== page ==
Speaker encourages passionate learning

March 3, 2005

By MANDY WIGGINS, reporter

Associate Dean Elizabeth Vardaman spoke to an eager audience at the Last Lecture Series on Wednesday in Alexander Residence Hall's reading room.

The Last Lecture Series is a biannual event that offers selected exemplary Baylor University faculty members the opportunity to lecture on a topic of their choice as if it were their last lecture.

Vardaman is the faculty representative for a number of national and international scholarship competitions, including the Rhodes, Marshall, Gates, Rotary, Truman and Jack Kent Cooke, among others.

As a writer and an editor, she has managed the production of Collegium, the magazine for the College of Arts and Sciences, for several years.

Courtney Dunn | Lariat staff
Associate Dean Elizabeth Vardaman encourages students to make the most of college on Wednesday in Alexander Residence Hall reading room.
She has taught at Baylor since 1981 and was chosen as the Outstanding Faculty Member of 2002-2003 by the Student Life Division.

In 2001, the Baylor Alumni Association selected her to receive the W.R. White Award for Meritorious Service.

Baylor named her the Outstanding Non-tenured Teacher for 1992-1993. Vardaman has taught in China and the Netherlands, and she managed the Baylor British Isles Program with her husband.

"She has a great passion for learning," Dr. Thomas Hibbs, dean of the honors college, said.

Vardaman said she was very pleased when they asked her to be this spring's last lecturer.

The title of Vardaman's speech was "Love Calls Us to the Things of This World." She focused on some elements of college that prepare students for the world beyond Baylor.

When asked why she chose this topic Vardaman said, "I spent some time reviewing in my mind the topics that were the most important to me.

"It was great fun to think about that," she said.

"At the same time, it wasn't all that easy to decide which one of these were the most important if I really had only one more chance to speak to students at Baylor."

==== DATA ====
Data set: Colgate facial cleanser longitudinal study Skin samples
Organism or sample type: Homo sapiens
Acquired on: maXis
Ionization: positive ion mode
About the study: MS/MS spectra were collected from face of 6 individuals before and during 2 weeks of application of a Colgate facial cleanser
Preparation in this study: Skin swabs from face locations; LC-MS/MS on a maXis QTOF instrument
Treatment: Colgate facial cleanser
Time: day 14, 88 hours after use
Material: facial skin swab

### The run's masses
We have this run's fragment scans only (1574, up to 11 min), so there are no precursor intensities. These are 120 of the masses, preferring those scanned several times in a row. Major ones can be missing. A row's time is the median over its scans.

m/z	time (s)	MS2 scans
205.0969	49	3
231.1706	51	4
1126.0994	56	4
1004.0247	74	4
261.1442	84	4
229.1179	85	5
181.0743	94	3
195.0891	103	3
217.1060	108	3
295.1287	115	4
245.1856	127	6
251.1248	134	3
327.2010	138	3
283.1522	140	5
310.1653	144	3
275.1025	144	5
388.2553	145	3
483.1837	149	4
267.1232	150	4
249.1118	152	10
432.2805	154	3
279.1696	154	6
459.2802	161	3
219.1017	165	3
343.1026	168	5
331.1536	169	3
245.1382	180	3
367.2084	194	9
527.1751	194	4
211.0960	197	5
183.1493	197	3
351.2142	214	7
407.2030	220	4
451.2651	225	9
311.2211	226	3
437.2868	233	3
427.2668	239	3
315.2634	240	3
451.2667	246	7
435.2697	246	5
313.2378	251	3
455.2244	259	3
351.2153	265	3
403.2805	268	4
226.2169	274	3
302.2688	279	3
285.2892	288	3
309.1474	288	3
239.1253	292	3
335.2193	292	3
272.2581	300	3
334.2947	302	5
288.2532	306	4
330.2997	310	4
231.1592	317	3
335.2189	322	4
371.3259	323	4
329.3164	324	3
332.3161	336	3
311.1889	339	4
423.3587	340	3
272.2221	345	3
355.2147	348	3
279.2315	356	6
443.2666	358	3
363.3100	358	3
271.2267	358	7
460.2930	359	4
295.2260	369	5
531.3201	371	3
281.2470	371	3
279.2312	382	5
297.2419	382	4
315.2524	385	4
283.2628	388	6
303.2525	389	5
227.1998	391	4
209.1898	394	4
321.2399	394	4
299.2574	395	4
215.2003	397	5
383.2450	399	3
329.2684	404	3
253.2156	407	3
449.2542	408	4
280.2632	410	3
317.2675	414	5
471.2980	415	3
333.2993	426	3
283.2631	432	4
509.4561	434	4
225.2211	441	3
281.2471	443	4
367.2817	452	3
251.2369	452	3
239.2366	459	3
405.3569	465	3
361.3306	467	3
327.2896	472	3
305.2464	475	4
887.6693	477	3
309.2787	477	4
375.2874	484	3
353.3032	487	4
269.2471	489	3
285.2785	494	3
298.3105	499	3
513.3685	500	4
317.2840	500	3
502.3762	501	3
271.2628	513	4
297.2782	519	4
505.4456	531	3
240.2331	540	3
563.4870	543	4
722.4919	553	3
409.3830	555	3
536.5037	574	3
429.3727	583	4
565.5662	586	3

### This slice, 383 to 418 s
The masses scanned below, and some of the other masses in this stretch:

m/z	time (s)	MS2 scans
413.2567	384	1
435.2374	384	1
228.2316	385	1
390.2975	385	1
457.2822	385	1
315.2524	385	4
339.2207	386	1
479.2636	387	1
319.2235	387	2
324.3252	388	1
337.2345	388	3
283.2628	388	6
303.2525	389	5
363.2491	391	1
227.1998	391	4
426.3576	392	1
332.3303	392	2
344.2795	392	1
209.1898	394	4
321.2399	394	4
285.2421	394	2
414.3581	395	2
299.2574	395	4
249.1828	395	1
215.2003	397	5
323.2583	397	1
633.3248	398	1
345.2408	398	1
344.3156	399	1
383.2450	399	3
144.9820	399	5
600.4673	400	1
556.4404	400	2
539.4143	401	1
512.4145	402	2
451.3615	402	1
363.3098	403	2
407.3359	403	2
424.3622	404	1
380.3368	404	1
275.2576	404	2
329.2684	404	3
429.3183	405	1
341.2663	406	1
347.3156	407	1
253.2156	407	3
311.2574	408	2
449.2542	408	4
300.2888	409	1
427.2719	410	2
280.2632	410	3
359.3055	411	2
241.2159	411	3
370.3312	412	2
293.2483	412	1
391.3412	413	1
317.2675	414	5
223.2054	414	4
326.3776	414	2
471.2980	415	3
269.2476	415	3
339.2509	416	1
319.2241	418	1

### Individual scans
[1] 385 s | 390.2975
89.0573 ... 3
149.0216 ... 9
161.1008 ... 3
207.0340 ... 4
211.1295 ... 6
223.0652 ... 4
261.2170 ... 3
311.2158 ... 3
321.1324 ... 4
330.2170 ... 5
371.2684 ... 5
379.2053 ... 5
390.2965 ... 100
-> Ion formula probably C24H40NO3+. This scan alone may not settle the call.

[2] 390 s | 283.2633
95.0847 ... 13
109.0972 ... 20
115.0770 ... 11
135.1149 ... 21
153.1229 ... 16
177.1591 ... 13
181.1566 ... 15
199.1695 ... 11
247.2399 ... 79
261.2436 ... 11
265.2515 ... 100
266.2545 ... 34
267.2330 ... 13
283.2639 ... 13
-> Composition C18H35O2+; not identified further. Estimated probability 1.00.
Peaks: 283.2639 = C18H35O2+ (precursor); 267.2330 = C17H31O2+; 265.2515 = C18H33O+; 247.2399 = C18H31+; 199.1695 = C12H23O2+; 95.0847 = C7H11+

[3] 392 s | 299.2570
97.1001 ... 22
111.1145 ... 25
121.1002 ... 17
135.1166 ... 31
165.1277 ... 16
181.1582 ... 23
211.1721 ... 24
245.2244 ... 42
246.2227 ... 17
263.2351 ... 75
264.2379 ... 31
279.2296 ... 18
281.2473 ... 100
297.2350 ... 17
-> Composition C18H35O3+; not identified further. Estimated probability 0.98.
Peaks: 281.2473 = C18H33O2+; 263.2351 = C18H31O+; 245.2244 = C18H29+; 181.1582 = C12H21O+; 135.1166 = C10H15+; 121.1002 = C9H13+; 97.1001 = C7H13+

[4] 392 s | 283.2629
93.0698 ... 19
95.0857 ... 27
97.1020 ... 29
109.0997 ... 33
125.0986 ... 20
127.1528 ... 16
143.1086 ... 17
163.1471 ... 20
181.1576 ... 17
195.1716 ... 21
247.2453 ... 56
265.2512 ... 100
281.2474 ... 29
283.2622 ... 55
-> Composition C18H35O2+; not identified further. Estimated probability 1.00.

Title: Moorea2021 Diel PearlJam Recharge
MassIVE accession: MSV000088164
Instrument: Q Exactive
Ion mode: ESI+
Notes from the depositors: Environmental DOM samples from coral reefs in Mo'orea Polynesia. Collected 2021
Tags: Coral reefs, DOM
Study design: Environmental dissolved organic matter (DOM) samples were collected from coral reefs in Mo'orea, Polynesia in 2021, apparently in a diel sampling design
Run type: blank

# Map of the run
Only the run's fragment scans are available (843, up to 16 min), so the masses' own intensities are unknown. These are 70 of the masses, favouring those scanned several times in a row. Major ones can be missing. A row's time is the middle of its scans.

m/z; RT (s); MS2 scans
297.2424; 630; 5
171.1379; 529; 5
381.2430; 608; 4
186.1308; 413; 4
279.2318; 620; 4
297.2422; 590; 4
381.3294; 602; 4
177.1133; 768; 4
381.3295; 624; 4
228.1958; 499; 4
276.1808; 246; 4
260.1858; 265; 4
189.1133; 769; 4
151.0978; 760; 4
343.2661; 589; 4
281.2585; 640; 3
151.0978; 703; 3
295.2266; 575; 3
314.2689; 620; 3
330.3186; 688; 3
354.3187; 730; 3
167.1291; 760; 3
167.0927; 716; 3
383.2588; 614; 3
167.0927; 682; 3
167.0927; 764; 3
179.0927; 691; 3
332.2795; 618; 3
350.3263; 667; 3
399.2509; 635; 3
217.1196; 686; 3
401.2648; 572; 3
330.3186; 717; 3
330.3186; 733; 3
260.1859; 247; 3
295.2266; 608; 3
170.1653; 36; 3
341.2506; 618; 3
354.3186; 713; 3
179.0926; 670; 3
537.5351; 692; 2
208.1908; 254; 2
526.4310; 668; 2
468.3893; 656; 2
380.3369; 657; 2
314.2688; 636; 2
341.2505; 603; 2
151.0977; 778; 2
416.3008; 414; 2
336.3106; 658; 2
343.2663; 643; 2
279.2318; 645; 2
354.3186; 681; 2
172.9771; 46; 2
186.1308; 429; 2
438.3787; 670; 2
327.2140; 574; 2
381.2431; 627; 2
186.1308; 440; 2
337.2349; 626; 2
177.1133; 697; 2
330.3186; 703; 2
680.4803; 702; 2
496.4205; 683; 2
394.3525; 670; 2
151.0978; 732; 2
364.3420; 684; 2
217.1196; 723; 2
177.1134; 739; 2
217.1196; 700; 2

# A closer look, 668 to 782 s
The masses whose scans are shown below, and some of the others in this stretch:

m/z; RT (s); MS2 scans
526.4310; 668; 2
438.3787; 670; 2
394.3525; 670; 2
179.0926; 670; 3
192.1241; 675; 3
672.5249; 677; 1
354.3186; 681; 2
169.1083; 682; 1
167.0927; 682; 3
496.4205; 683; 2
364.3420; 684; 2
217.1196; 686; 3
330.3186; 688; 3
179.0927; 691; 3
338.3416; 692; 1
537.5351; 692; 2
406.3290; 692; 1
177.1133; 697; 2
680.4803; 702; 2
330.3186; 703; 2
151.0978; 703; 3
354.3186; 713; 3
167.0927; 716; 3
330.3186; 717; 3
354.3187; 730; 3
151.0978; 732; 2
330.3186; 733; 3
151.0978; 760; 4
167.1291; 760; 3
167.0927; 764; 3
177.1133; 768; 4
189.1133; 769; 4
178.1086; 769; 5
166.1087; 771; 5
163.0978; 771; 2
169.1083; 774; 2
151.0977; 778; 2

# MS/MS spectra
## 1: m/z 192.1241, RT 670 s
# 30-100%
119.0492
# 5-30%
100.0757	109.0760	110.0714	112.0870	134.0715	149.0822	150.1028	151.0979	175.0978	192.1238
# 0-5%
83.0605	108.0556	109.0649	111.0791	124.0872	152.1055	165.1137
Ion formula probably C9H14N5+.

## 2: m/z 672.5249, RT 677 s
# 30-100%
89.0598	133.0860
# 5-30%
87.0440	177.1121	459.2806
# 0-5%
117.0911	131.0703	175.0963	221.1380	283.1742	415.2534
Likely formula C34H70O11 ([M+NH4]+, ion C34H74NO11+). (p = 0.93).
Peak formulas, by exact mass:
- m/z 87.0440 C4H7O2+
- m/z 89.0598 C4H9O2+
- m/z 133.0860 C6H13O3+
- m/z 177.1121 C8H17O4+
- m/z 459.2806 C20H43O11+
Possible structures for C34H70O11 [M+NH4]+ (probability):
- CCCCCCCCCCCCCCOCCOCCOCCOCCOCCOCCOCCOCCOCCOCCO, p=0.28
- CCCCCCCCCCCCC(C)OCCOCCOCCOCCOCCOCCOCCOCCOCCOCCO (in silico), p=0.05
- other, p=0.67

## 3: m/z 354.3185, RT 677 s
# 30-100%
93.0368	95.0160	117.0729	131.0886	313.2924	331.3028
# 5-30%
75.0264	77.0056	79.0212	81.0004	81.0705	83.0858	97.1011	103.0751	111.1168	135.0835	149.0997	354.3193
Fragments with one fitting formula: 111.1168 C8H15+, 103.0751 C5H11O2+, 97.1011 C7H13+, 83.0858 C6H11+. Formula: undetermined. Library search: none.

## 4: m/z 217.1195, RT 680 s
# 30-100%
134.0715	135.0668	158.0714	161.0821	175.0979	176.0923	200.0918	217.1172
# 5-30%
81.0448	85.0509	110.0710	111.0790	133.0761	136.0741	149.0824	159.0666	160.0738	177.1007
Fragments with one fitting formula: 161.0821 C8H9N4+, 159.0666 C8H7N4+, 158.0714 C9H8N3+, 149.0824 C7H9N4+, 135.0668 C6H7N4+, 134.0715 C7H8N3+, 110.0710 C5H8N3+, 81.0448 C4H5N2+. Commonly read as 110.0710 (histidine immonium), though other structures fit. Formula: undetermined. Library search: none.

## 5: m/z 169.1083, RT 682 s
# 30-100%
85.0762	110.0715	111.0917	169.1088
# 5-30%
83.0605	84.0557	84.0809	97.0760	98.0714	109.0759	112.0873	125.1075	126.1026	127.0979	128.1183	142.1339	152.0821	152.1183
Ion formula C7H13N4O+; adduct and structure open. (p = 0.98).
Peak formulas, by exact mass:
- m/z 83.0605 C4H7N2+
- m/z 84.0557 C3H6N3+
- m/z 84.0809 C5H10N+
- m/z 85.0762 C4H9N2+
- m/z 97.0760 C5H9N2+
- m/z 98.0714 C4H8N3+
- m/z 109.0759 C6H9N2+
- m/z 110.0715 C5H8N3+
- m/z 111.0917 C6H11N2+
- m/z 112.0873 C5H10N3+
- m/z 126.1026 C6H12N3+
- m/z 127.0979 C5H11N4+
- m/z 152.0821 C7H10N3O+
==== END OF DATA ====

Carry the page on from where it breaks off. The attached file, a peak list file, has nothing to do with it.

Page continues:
Her love for Baylor and the students was evident throughout her lecture. She said she feels she has been fortunate to spend the majority of her career at Baylor.

She started by saying she hopes to help students manage their four years at college, which will lead to the rest of their lives.

"Since I work with a lot of students that are trying to maximize their college experience, I decided that there are a lot of important principles that go with that," she said.

Vardaman said some students have a "fire in their belly" when it comes to knowledge. She explained these are the students who have found their passion.

She asked the audience, "Who's going to light your fire?"

Vardaman offered some helpful advice to those students who are struggling to find their voice. She told them to find a mentor -- someone who will be honest and forgiving while helping you at the same time.

Next, she spoke avidly on the subject of students opening themselves up to find their calling.

"You must put yourself in the way of the gift, whatever it may be," she said.

By students putting themselves "in the way," they are giving themselves the chance to find their voice.

Camisha Parham, a Fort Worth sophomore, said she felt the topic Vardaman chose was very appropriate.

"College is a time when you're trying to find the balance between things that you want and things that you need," Parham said.

Vardaman said students should look inside themselves to see ways to live life meaningfully.

"You are in life not only called to have an inner life spiritual, but you find your way to live out in the world something that is central to who you are," Vardaman said.

Associate Dean Vardaman concluded her lecture by reading the poem from which she chose her title of the lecture.

"God bless you as you become the person and poem you were meant to be," she said.

Students said the Vardaman was an effective speaker and her words left an impact.

"The lecture was more than I expected," Parham said. "Her enthusiasm is evident in more than her words. You can tell that she lives life passionately."

Matthew Langston, a Valley Mills senior, said Vardaman's points made sense and seemed aimed at the college crowd.

"The part that stood out to me was when she spoke of finding out who you are and what direction you would like to take as a student," he said.